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Wednesday, August 12, 2015

Visiting vs. Residing

Before we decided to make moving a profession (so to speak) we traveled quite a bit. Actually, even as we developed our packing and moving skills, we still traveled. Some of the places we traveled to were potential new homes and we almost always loved them. Why do we move so much? It's in our blood, neither of us stayed in any one place very long, even as children. Our longest stay at one address is 7 years and that includes our childhoods.
Amazing blue skies!
So what's my point, you might ask? There is a fundamental difference between visiting a place and actually living there. I know that everyone understands that, at least logically, but when you visit somewhere new, it's like being on a honeymoon. The colours are brighter, the food tastier, the people get my drift. Even if you have your mind wrapped around that idea, you can still get fooled. Until you've spent at least a year in a certain spot, you can't really know whether you can tolerate it or not. Three to six months will refine it down to "maybe" or "good Lord, no!" But that's about it. Until you've experienced all of the seasons, celebrated (or avoided) the holidays, paid bills, dealt with some level of government, gone grocery shopping 52 times (give or take) you can't really be certain. Even then, sometimes, you wonder.
Exotic plants!
There is a gentleman who goes by the monicker cccmedia on that offers very firm (even insistent) advice about not buying property in Ecuador until you've lived in the area for at least a year. A year ago, I might have said that he was exaggerating, but he's not. It's actually scary for me to see all the people ready to come to Ecuador, sight unseen, buying property before they get here, selling everything they have and arriving here with their "we-loved-it-when-we-came-here-on-holiday" mentality, or worse yet the "how-different-can-it-be?" frame of mind.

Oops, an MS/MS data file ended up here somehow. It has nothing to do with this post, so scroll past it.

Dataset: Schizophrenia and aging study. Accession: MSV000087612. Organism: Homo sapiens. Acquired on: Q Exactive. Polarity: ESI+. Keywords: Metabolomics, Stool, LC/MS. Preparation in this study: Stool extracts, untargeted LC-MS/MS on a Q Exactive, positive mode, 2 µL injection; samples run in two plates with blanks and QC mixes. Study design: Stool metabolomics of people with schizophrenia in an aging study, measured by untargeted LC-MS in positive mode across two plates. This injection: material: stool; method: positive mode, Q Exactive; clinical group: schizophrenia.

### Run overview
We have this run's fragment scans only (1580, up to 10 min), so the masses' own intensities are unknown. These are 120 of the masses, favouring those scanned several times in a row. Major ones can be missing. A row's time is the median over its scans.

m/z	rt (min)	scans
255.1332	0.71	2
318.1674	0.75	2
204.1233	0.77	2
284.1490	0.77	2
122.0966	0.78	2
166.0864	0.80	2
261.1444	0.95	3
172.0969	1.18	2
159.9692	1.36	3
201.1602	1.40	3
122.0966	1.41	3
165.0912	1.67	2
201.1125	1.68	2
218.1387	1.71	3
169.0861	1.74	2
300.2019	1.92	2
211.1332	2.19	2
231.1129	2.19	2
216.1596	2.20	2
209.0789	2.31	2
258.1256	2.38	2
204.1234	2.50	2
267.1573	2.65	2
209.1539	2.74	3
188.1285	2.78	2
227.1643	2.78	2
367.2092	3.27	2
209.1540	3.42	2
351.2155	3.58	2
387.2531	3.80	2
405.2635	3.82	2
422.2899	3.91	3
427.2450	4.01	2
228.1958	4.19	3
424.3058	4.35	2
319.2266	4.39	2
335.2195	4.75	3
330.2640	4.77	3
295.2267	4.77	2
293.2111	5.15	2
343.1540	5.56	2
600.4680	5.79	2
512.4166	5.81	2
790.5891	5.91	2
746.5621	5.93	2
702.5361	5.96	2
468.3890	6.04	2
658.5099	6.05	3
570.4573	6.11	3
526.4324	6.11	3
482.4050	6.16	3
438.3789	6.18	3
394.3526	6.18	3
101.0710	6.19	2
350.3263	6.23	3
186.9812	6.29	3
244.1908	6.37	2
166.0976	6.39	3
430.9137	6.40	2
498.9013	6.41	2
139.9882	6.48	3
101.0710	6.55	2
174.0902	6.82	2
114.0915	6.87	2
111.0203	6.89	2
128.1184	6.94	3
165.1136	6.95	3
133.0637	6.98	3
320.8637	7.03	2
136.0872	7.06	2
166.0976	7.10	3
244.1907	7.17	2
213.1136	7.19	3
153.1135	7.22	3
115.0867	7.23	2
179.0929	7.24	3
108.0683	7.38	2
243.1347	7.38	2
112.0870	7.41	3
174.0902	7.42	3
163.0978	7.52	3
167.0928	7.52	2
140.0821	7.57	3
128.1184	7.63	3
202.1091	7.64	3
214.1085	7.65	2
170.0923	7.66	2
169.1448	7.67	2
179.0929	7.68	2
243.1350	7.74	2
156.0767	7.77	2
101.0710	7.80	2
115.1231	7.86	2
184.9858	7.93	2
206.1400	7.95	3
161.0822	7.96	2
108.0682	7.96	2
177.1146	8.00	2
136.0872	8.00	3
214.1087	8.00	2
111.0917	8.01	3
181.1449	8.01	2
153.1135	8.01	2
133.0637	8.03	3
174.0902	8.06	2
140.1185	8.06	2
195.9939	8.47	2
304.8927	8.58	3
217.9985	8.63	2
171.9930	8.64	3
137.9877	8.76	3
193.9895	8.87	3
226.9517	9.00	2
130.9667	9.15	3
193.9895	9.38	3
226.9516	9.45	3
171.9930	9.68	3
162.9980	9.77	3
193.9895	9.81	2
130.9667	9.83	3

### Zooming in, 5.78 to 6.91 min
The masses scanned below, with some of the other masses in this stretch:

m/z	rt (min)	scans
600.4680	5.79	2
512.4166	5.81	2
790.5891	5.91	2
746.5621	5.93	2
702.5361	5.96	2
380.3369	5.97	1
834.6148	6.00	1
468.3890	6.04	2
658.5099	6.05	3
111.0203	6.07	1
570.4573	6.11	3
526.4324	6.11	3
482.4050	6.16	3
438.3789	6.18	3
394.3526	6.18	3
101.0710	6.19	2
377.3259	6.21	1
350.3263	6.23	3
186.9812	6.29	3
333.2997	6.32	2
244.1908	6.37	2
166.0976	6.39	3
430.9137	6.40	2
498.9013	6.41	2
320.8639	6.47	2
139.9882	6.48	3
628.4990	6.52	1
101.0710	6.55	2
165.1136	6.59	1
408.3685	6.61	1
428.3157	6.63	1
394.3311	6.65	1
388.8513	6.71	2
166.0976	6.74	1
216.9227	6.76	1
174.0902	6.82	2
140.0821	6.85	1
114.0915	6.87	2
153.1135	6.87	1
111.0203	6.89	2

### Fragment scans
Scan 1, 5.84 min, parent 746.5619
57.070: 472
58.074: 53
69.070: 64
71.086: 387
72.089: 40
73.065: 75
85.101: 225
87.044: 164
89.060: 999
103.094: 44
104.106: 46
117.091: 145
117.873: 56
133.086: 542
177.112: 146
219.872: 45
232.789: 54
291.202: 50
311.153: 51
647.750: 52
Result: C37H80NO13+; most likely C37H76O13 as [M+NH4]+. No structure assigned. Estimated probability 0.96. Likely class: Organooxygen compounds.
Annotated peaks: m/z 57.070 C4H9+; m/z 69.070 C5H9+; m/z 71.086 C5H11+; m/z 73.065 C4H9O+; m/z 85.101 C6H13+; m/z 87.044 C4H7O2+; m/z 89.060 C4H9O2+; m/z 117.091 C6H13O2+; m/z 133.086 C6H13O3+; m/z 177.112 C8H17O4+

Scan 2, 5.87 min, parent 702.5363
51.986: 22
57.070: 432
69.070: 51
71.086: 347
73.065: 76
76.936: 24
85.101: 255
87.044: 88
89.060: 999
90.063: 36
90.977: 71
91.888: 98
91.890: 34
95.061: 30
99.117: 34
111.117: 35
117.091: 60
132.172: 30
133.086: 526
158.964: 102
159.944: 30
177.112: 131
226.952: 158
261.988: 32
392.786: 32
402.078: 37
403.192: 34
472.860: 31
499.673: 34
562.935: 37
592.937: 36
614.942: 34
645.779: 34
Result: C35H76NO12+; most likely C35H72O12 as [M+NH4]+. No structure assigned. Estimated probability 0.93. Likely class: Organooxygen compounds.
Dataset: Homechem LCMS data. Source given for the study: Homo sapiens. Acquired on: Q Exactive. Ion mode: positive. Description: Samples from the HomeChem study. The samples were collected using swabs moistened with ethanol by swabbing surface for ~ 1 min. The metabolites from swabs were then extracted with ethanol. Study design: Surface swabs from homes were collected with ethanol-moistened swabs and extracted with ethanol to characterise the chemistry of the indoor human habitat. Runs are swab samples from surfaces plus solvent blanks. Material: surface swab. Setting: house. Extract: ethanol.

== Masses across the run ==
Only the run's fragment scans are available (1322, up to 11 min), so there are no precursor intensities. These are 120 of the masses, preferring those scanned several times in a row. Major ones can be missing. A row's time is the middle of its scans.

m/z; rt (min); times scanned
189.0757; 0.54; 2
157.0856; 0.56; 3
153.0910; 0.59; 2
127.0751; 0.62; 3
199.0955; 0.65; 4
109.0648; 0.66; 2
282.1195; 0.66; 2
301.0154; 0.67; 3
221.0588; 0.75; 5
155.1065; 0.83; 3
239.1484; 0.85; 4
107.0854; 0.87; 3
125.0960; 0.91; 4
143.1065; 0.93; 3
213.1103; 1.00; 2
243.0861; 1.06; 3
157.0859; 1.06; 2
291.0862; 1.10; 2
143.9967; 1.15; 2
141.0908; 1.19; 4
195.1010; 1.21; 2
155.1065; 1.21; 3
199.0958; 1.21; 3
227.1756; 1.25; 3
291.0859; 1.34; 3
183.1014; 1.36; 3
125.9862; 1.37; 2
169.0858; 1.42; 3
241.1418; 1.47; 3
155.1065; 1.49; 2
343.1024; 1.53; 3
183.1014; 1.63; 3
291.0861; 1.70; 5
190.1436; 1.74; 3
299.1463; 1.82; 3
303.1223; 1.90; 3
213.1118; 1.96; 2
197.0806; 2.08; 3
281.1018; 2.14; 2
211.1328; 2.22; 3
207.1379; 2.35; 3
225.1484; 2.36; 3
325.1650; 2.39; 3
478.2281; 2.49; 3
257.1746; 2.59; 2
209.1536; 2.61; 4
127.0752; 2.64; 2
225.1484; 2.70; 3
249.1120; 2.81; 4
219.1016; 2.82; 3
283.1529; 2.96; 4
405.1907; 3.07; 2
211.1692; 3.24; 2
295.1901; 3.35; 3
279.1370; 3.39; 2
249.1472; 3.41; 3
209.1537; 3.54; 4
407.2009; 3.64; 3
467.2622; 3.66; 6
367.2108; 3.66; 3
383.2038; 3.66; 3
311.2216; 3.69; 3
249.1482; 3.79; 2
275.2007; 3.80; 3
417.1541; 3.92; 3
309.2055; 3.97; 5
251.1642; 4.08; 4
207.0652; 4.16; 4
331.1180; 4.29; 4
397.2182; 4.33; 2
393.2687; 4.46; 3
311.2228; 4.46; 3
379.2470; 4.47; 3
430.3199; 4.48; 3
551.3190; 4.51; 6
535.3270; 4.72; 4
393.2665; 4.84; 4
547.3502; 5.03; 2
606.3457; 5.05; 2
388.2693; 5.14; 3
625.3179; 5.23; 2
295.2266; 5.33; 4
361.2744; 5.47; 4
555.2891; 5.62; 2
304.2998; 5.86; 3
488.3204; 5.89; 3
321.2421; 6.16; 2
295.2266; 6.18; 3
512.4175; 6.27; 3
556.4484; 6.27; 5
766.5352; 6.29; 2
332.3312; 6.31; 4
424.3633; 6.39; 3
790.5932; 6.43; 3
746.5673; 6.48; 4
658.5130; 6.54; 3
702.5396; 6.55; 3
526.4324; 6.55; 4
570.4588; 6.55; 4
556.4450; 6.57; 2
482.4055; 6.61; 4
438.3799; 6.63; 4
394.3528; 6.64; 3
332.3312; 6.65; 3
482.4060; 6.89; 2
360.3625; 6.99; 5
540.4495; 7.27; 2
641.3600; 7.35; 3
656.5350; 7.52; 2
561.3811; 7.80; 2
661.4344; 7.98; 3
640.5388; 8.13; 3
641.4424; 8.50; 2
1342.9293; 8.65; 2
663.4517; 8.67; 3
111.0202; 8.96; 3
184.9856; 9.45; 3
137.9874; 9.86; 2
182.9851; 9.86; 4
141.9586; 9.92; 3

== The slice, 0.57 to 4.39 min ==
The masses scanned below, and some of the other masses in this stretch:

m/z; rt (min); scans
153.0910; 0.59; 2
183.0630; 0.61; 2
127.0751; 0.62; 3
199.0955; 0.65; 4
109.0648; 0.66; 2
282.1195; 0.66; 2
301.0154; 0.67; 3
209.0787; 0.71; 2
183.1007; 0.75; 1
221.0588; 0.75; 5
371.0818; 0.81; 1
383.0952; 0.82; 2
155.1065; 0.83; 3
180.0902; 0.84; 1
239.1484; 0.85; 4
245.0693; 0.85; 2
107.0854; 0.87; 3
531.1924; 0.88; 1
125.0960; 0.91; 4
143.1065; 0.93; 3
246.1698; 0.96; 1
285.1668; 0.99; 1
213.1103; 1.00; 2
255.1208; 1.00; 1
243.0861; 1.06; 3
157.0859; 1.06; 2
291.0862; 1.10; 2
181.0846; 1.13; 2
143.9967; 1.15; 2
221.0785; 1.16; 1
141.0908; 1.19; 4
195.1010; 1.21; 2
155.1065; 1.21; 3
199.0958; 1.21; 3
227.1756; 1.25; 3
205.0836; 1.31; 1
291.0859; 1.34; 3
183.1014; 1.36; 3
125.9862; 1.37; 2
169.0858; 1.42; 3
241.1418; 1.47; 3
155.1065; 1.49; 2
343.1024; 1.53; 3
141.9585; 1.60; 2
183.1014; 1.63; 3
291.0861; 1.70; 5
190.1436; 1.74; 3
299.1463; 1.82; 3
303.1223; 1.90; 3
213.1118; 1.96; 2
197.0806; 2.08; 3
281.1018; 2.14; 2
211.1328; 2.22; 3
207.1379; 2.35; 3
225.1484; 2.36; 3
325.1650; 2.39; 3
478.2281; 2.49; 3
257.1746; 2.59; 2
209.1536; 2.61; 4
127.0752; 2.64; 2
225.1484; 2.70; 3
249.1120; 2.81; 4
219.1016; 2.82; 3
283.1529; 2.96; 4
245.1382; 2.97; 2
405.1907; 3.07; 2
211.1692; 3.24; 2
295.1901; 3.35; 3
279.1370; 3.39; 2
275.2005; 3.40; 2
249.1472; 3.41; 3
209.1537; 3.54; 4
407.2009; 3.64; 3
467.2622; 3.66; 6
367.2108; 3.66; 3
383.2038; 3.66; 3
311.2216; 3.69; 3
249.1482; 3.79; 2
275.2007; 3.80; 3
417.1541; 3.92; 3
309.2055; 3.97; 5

New types of wild life!
It can be VERY different; foreign even. They speak an entirely different language, have a radically different sense of time, urgency and priorities. You don't really get to understand that with a two week visit, not even a one month visit. I'm still figuring it out almost two years later. Fortunately, for us, we're used to change; we did things that prepared us for such a radical step and we're resilient, but I'd be lying if I said the transition has been easy.
Crazy stuff you'd never see at home!
(Christmas decorations combined with Halloween masks!)
My advice to you; get your feet on the ground, rent a place that's fully furnished and check everything out. Go to the government offices to find out what you need to become a resident, talk to the banks about services, talk to doctors and dentists, other immigrants, get to know the locals and let the blush of the vacation mentality wear off. It's not just about dollars and cents, folks, it's about quality of life. We've been so brainwashed into thinking that money is the key, that we don't even realize when we've got a good thing going. So don't jump out of the frying pan and in to the fire. Make sure you're well educated before making the biggest financial gamble of your life and moving to a different country. (Especially from the first world to the second or third.)

If you've already made the leap, weigh in and make a comment. If you have questions about our experience, feel free to ask. Just know that my intention isn't to deter you, but to make the transition easier, if you decide to make the leap.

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